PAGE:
An important stat: 80 percent of top-performing companies use lead scoring technology, according to Aberdeen research.
Lead scoring keeps teams focused on the best opportunities and helps avoid non-responsive leads. A good model prioritizes leads based on their purchasing frequency, size and timeframe.
Lots of CRMs come with lead scoring. All-in-one CRMs, such as Agile CRM, are integrated with marketing automation and sales enablement features, which act as a lead scoring system. They’re useful for identifying and targeting leads that need nurturing, testing assumptions about sales processes, identifying your fans and campaigners, standardizing a process to evaluate leads and further refining the marketing messages.
We like a lead scoring system that’s simple, but effective. You should be able to cherry pick the best while ignoring the worst.
Follow this five-step plan for more accurate lead scoring.
Step 1: Define Your Requirements
Maintain a set of attributes for prospective leads who can become customers. Irrelevant criteria will eat into your sales reps’ time. Next, identify your target market. Zero in on prospects who are similar to your existing customers. They should be easily identifiable as well as active.
Step 2: Track Customer Behavior
After determining the qualities and characteristics of the lead, shift focus to their behavioral patterns. You can assign them a score and pass it on to the next stage in the sales funnel. This helps you stick to interested and engaged leads while skipping ones that will go nowhere.
Pay attention to these behaviors: email opens, click-throughs, email replies, social media likes and shares, web visits, webinar sessions, downloads, videos, product demos, free trials. In case of a follow-up campaign, break it down into individual behaviors. Lead engagement helps create critical conversions such as asking for a product demo or signing up for a free demo.
Step 3: Standardize Your Scoring System
The numbers you assign for your leads have to follow a certain methodology. There can be a straightforward scale of 1-10 on which you score leads, but keep the doors open for additional points based on the fringes.
If you are into B2B sales, categorize your leads as small, medium and large businesses with 1, 2 and 3 respectively. If the lead score is 09 and if it’s a medium business, the overall score will be 209. For a large business with a score of 10, the overall score will be 310.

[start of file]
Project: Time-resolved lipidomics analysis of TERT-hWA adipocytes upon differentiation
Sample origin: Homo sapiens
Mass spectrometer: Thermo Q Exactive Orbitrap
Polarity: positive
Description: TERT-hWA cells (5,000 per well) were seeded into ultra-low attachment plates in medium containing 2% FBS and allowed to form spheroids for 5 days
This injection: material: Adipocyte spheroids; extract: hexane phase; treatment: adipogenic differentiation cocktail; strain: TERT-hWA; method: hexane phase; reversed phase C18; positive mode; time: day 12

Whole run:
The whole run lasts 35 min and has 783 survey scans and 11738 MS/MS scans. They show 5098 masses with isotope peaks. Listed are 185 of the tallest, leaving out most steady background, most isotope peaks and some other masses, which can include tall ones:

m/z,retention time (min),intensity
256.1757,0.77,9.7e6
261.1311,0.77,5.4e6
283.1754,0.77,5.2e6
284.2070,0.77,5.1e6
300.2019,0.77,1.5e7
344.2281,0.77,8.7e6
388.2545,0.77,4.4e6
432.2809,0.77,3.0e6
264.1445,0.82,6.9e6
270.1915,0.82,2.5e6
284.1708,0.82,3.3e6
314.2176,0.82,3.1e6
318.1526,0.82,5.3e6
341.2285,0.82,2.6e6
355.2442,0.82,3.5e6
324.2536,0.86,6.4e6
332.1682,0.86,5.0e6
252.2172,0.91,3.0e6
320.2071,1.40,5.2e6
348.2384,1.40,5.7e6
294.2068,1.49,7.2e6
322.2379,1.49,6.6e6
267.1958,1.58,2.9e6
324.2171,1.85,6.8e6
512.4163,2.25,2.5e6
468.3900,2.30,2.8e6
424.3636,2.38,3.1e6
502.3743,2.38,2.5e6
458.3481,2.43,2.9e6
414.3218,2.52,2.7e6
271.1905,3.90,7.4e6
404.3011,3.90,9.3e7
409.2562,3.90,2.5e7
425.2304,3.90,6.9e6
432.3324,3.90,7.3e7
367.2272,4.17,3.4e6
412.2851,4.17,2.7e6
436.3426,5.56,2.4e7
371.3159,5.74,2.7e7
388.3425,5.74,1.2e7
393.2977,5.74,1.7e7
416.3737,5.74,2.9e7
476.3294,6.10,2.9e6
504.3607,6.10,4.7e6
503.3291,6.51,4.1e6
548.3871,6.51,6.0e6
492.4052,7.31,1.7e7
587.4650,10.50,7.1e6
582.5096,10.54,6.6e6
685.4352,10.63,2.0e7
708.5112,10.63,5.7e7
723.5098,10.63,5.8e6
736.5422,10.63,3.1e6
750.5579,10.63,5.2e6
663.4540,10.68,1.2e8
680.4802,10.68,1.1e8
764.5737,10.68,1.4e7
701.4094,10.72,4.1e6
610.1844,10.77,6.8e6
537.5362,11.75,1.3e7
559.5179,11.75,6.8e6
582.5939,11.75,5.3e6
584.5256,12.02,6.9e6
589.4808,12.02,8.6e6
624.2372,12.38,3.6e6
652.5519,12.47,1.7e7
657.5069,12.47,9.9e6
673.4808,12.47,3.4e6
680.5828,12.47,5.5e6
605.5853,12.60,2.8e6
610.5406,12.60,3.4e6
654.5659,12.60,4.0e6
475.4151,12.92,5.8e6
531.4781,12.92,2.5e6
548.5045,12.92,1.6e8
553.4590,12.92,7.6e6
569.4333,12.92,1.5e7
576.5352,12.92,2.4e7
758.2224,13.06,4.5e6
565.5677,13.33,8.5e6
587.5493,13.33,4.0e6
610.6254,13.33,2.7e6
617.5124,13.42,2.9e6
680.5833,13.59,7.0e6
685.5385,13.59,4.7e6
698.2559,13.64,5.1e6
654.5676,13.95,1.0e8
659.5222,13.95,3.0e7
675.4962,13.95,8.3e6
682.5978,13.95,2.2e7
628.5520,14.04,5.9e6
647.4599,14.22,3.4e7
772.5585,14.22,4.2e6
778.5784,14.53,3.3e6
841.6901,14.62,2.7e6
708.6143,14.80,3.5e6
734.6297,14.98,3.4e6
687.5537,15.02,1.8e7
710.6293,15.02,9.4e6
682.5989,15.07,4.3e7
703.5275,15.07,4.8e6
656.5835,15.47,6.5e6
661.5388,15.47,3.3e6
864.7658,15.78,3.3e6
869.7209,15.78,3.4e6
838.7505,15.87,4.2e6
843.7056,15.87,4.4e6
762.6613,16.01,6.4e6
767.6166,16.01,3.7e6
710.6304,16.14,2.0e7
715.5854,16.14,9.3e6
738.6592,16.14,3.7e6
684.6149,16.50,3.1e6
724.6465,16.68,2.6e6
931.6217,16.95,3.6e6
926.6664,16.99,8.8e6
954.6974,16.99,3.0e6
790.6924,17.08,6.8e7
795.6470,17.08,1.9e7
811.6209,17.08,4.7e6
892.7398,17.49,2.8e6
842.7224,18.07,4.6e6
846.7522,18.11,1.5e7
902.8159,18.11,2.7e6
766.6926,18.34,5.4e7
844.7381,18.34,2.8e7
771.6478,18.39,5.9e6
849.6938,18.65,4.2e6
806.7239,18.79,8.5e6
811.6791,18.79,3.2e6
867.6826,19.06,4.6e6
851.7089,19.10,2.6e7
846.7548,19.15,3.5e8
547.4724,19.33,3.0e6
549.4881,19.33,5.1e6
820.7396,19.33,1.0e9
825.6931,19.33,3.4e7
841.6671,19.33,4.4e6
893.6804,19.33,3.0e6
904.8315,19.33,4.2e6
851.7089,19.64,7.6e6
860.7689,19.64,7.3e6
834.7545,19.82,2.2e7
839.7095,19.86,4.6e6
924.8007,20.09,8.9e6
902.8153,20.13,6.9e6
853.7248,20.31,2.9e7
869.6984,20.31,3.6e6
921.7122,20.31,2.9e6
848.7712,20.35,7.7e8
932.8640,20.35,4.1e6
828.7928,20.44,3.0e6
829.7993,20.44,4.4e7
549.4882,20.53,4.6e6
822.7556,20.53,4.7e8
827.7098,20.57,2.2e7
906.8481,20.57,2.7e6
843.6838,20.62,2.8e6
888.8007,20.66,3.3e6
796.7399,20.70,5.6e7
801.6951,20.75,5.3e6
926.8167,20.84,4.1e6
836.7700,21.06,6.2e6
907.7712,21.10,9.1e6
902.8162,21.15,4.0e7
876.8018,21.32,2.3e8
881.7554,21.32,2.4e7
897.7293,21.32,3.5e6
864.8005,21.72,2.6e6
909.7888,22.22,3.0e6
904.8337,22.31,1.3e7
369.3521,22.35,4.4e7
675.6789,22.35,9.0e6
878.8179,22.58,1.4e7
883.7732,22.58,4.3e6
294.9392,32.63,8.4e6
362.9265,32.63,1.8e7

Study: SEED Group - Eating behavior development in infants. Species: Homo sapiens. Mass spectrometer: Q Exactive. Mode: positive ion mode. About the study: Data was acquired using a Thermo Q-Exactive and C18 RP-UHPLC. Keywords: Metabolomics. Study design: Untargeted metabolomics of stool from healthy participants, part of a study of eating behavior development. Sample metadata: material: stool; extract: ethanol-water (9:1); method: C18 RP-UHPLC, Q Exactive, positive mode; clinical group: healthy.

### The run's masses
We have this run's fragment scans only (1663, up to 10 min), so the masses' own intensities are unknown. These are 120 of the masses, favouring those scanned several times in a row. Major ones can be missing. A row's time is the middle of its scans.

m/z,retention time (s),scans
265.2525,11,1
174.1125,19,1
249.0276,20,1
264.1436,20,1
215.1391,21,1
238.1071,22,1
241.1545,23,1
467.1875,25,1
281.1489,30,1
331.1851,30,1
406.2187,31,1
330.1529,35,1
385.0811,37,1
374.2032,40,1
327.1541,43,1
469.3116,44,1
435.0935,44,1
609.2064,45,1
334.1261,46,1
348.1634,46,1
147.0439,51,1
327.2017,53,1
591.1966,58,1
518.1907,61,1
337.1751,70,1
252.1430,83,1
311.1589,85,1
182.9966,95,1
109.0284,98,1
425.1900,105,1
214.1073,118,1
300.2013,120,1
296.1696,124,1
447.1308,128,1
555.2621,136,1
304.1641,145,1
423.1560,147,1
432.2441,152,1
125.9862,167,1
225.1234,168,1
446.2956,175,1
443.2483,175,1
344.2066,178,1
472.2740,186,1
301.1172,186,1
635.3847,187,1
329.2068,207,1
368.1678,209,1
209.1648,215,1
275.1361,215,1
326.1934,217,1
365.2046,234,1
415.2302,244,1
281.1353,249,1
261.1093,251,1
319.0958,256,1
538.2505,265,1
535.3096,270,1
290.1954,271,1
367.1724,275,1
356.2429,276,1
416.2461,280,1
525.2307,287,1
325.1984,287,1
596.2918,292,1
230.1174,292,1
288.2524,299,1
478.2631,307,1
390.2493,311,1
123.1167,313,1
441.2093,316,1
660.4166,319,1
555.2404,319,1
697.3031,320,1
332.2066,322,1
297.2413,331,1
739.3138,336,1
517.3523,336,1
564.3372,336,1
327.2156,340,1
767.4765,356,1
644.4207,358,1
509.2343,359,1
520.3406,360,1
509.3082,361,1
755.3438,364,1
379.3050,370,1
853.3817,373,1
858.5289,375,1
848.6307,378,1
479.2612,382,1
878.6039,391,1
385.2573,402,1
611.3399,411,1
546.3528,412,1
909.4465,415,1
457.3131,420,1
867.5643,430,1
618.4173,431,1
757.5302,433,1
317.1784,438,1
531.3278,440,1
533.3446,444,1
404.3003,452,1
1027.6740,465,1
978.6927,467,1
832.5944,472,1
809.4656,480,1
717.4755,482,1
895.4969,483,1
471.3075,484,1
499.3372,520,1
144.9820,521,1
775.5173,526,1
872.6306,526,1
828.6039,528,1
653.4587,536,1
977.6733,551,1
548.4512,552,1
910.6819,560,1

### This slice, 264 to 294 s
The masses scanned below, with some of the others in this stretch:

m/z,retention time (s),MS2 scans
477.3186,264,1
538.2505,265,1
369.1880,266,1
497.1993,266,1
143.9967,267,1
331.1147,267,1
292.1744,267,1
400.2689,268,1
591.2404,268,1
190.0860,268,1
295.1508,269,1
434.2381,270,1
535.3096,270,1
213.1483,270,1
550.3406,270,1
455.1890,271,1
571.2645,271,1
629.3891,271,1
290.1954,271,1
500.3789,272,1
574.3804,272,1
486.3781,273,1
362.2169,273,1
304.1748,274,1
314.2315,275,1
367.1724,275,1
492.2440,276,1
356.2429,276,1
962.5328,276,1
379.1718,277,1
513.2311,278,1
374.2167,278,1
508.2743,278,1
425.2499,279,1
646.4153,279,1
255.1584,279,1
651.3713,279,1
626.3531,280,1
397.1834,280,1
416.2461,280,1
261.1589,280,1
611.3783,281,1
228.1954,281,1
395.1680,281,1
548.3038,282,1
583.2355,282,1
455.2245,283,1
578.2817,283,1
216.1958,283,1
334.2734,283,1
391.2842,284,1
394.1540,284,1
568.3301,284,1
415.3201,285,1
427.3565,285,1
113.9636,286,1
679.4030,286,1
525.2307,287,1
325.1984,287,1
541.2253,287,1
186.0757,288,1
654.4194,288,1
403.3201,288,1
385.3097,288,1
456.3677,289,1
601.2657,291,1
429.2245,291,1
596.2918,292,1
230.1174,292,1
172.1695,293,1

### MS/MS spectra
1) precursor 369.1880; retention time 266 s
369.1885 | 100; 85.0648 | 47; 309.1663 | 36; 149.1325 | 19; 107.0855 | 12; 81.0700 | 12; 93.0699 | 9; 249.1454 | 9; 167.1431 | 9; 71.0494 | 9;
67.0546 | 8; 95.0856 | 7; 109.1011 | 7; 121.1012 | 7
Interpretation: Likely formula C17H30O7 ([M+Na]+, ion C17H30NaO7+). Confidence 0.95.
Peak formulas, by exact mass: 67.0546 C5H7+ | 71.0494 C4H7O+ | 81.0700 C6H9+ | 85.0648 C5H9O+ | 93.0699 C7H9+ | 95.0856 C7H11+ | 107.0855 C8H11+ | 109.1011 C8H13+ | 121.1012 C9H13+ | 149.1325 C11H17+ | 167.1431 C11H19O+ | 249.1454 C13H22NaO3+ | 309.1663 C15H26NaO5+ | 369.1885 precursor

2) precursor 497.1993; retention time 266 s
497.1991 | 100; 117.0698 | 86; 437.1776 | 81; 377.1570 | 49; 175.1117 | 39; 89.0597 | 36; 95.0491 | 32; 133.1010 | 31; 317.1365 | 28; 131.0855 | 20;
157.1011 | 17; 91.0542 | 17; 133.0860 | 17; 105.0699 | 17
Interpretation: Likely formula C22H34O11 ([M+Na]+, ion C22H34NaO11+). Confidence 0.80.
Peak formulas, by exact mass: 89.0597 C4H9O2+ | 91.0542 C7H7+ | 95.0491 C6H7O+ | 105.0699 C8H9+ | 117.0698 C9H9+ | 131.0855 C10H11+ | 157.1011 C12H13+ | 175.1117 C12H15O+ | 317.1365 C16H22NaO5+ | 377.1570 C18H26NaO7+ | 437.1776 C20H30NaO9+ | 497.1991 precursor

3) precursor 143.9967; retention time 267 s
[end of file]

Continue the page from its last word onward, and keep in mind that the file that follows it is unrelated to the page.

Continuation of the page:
Another organizational option could be by region, a departmental contact and industry. By giving out 100 points for each of these criterion, a lead only becomes sales-ready when it reaches 300 points. The tens and single digits further refine the score on the basis of more malleable lead characteristics and engagement. So a lead with a score of 389 would be passed to the sales team but one with a score of 289 would not.
Step 4: Points, Points and More Points
Now that you have a system and a set of rules, it’s a matter of distributing your points.
Begin by assigning a maximum value to categories of rules. From there, you can distribute points to individual rules in each category. This way, you’ll end up with a balanced system that gives proper weight to different factors. This approach will prevent a lead scoring system that scores leads too high because they match your target market or display highly engaged behavior—it will take a bit of both to achieve a high score.
You may also want to give equal weight to “critical conversion behaviors” and “interest indicating” behaviors. This way, a lead can receive a high rating for interest, but they won’t rank as high as someone who has also engaged in critical behaviors. By divvying up points in logical ways before assigning those points to individual rules, you ensure that the distribution of points leads to meaningful, well-balanced scores.
Step 5: Review Scores
Your lead scoring system will improve over time as long as you keep making adjustments. Create a schedule for reviewing its performance. Every 30 days is a good early time frame. When there are mistakes, identify new lead scoring rules or adjustments in point distribution. Focus on the low scoring leads that ended up being converted anyway and figure out why.
A high number of low-scoring leads that end up converting indicate that your current scoring system doesn’t work. If you examine those leads closely, you may find additional rules that would have included them.
It’s unlikely that your lead scoring system will be perfect right off the bat, but as long as your average lead score for “prospects who end up converting” is higher than the average lead score of “those who didn’t convert,” you’re on the right track.